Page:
Tuesday, June 25, 2013

2312 by Kim Stanley Robinson

The next of the Hugo-nominees. I don’t think I have read any of Kim Stanley Robinson’s books before (The Mars trilogy has been in my reading queue for a long time). This book apparently happens at the same universe somewhat later. The solar system is widely inhabited and “balkanized”, Mars has already been terraformed, Venus is undergoing terraforming and there are many habitats some of which have been built from asteroids, some are on the moons of the giant planets, all are independent more or less. The lifespan is long; the most people are hermaphrodites with both male and female genitalia. The book is more of a travelogue of the future solar system than a real novel with a real plot. There is a kind of plot, which is even somewhat interesting, but for most part it seems pretty extraneous in comparison with extremely detailed and wordy descriptions of the wonders of the solar system. The plot revolves around a terrorist attack against a giant city which moved endlessly around Mercury on tracks following the twilight zone. There are some interesting sidelines of the plot, like the more or less forced “terraforming” of Earth, which has been devastated by rising sea levels and widespread extinction of the most animal species. The plot could have been presented in half of the pages the book actually has. The characters take several sidetracks which don’t serve the main story in the slightest, but serve only in showcasing still more details of the solar system in mind numbing detail. Most of those sidetracks don’t even serve the evolving love story of the two main protagonists. Also, especially in the beginning the characters seem to be mainly bystanders with no relation to those few events which actually are happening. Maybe the book would have been more accessible for me I had read the earlier books about the same universe and would have been interested for a look into this phase of the development of our solar system. This isn’t going to be my top choices in the Hugo ballot.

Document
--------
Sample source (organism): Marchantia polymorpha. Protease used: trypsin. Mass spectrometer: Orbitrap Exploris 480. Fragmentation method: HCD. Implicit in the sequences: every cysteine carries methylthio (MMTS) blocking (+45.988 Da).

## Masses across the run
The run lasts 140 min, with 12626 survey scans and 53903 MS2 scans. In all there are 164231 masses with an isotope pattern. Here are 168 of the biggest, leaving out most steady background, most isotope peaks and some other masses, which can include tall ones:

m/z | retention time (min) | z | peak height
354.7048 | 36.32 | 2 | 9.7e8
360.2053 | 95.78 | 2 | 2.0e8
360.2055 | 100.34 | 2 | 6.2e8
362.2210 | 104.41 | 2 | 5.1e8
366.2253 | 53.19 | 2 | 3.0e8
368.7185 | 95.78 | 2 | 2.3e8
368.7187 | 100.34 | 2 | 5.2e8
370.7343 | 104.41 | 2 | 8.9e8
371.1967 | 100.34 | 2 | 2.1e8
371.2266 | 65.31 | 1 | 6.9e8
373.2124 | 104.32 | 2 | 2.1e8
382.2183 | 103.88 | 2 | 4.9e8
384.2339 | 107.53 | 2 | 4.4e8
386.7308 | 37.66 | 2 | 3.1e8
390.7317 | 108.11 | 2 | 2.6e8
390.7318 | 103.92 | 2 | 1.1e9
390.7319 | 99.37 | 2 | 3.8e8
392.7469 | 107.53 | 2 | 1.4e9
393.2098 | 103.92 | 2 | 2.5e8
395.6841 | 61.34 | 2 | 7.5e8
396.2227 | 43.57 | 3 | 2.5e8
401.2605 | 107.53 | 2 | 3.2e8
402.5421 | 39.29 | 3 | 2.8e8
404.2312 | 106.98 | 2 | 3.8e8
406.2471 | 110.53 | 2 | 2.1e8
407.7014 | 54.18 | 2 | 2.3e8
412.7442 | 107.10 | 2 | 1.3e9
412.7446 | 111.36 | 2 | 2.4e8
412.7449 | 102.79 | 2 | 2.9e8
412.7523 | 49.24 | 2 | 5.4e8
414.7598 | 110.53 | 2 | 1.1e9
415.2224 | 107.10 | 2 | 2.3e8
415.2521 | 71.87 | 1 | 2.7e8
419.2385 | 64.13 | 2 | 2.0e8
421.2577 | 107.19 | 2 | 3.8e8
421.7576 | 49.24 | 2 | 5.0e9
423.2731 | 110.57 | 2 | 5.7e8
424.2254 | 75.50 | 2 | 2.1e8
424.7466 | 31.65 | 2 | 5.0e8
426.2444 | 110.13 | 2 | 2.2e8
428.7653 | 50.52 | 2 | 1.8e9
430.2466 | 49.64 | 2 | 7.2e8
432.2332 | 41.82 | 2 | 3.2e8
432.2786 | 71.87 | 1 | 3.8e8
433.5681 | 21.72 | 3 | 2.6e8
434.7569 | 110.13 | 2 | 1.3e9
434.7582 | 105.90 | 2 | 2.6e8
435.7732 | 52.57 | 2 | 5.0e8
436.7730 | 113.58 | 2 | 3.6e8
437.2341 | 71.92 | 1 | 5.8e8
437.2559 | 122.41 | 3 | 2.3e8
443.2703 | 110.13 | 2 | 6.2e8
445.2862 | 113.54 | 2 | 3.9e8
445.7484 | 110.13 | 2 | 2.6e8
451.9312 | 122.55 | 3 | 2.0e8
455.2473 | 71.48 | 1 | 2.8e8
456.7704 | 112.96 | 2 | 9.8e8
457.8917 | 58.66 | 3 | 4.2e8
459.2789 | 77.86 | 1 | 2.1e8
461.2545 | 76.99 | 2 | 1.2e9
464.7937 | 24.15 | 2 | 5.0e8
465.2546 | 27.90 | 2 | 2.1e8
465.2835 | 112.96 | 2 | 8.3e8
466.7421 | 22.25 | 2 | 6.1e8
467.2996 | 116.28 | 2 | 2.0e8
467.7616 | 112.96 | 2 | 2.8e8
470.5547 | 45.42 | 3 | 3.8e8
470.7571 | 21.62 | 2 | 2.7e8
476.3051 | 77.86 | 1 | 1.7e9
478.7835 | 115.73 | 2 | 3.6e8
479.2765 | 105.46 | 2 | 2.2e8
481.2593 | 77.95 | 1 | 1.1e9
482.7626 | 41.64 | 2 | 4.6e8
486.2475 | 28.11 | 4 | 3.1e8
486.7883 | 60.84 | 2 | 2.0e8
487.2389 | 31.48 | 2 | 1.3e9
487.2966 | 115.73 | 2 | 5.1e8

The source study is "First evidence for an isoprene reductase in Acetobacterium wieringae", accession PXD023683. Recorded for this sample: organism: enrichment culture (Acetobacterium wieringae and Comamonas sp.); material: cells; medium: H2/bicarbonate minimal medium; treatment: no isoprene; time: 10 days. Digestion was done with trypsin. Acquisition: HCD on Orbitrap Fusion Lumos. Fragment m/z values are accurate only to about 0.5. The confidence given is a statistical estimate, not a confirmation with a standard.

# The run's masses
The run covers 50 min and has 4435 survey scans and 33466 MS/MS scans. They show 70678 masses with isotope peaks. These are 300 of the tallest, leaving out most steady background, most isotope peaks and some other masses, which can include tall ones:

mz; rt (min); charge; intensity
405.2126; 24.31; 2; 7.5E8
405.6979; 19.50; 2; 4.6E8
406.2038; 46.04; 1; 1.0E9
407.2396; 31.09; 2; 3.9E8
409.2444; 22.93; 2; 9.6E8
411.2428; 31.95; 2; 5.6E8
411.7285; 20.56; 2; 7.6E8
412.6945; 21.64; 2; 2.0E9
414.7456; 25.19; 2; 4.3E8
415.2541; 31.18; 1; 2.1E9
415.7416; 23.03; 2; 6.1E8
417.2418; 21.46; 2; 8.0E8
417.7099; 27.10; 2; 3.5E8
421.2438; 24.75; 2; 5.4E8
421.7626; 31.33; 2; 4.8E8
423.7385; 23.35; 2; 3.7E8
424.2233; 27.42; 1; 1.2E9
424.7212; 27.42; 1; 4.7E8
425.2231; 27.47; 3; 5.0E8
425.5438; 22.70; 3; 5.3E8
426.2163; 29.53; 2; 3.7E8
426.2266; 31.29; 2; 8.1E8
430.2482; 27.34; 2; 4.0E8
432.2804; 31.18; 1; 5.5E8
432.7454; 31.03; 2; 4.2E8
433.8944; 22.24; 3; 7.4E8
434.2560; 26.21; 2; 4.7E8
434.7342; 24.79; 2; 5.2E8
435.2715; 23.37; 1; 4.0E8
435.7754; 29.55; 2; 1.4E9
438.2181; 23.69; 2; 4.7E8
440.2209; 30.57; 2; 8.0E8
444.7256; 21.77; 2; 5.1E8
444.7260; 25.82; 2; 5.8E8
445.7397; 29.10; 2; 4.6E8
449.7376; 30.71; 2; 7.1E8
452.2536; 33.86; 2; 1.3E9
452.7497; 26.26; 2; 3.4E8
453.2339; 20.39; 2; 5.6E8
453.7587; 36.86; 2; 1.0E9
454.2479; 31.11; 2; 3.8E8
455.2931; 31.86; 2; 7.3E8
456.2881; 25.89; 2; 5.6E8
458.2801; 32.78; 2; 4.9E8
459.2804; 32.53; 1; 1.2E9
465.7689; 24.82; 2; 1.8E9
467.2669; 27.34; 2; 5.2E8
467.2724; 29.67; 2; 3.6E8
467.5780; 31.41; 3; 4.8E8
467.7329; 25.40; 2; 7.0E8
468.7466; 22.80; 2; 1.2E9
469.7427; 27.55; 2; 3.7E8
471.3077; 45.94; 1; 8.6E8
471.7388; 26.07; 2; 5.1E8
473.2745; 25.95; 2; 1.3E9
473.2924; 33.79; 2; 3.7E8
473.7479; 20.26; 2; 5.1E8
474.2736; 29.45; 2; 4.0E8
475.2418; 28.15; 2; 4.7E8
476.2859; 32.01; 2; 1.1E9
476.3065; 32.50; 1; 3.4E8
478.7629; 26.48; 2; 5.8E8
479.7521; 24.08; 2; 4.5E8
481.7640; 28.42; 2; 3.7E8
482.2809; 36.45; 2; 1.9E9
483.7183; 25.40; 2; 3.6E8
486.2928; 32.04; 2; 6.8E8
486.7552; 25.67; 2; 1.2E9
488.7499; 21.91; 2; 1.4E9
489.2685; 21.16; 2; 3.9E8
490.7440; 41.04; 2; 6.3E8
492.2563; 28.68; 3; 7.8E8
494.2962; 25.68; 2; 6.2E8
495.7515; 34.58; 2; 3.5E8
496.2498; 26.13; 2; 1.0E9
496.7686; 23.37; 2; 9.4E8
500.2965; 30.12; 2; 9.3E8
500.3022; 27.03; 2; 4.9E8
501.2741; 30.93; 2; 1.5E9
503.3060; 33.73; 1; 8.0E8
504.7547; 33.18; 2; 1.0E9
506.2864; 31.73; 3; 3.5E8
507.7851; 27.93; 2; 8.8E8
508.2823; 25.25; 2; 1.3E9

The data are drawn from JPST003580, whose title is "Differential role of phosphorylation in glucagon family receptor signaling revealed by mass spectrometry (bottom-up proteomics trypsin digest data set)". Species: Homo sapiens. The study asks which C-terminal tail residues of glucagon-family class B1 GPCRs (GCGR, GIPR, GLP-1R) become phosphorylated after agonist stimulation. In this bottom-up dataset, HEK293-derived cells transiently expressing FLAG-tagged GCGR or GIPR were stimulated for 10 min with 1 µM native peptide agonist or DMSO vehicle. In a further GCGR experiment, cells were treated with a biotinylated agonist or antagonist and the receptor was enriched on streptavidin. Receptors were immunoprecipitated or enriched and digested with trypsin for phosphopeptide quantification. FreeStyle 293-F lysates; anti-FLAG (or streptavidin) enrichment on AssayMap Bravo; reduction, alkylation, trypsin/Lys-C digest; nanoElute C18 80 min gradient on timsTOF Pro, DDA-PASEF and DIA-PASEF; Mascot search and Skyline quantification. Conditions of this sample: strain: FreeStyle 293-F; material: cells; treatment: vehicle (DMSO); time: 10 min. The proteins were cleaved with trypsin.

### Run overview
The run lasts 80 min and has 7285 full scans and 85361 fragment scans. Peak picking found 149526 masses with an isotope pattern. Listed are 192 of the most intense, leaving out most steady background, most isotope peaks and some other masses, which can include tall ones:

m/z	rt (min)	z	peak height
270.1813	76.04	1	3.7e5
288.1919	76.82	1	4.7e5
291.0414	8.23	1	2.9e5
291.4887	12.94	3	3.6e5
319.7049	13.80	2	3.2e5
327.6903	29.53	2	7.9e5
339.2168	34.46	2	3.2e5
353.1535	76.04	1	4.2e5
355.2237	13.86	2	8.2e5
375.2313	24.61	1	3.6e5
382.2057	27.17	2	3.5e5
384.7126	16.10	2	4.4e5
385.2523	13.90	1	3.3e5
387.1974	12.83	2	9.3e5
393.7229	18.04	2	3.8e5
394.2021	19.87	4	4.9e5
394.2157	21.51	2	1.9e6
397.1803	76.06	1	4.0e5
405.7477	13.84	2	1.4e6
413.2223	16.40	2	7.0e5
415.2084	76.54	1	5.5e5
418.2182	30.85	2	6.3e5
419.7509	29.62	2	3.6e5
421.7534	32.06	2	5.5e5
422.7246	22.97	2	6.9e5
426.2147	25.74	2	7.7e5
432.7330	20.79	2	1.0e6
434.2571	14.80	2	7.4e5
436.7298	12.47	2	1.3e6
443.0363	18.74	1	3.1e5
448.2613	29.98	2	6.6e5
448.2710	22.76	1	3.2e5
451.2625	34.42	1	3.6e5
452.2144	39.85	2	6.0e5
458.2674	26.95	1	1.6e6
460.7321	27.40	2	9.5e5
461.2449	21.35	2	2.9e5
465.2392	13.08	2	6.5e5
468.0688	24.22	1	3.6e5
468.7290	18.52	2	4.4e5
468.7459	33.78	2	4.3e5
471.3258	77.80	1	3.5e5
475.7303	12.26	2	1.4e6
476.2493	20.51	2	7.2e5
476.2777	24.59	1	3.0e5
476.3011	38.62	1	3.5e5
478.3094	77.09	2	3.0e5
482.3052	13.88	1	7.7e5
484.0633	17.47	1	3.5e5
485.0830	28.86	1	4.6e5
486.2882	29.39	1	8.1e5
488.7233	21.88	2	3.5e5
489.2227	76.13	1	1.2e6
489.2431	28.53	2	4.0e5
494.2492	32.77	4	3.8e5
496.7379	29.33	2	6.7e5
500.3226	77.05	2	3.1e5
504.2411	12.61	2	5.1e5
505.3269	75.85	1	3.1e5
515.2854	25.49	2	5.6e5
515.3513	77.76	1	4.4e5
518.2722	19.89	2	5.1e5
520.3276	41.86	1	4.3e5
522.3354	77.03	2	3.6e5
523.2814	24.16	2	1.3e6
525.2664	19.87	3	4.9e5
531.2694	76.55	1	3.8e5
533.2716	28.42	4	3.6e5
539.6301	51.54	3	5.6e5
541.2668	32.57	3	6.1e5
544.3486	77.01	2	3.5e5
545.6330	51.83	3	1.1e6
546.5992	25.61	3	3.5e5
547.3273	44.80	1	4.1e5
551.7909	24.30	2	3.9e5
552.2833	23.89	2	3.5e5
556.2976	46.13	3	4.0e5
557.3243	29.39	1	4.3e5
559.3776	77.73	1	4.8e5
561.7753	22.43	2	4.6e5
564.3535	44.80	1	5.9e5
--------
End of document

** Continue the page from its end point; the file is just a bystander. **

561 pp.

1 comment:

Zespri said...

This book is a canvas of imagination and adjectives with the thinnest gossamer of a thread of story interwoven into it.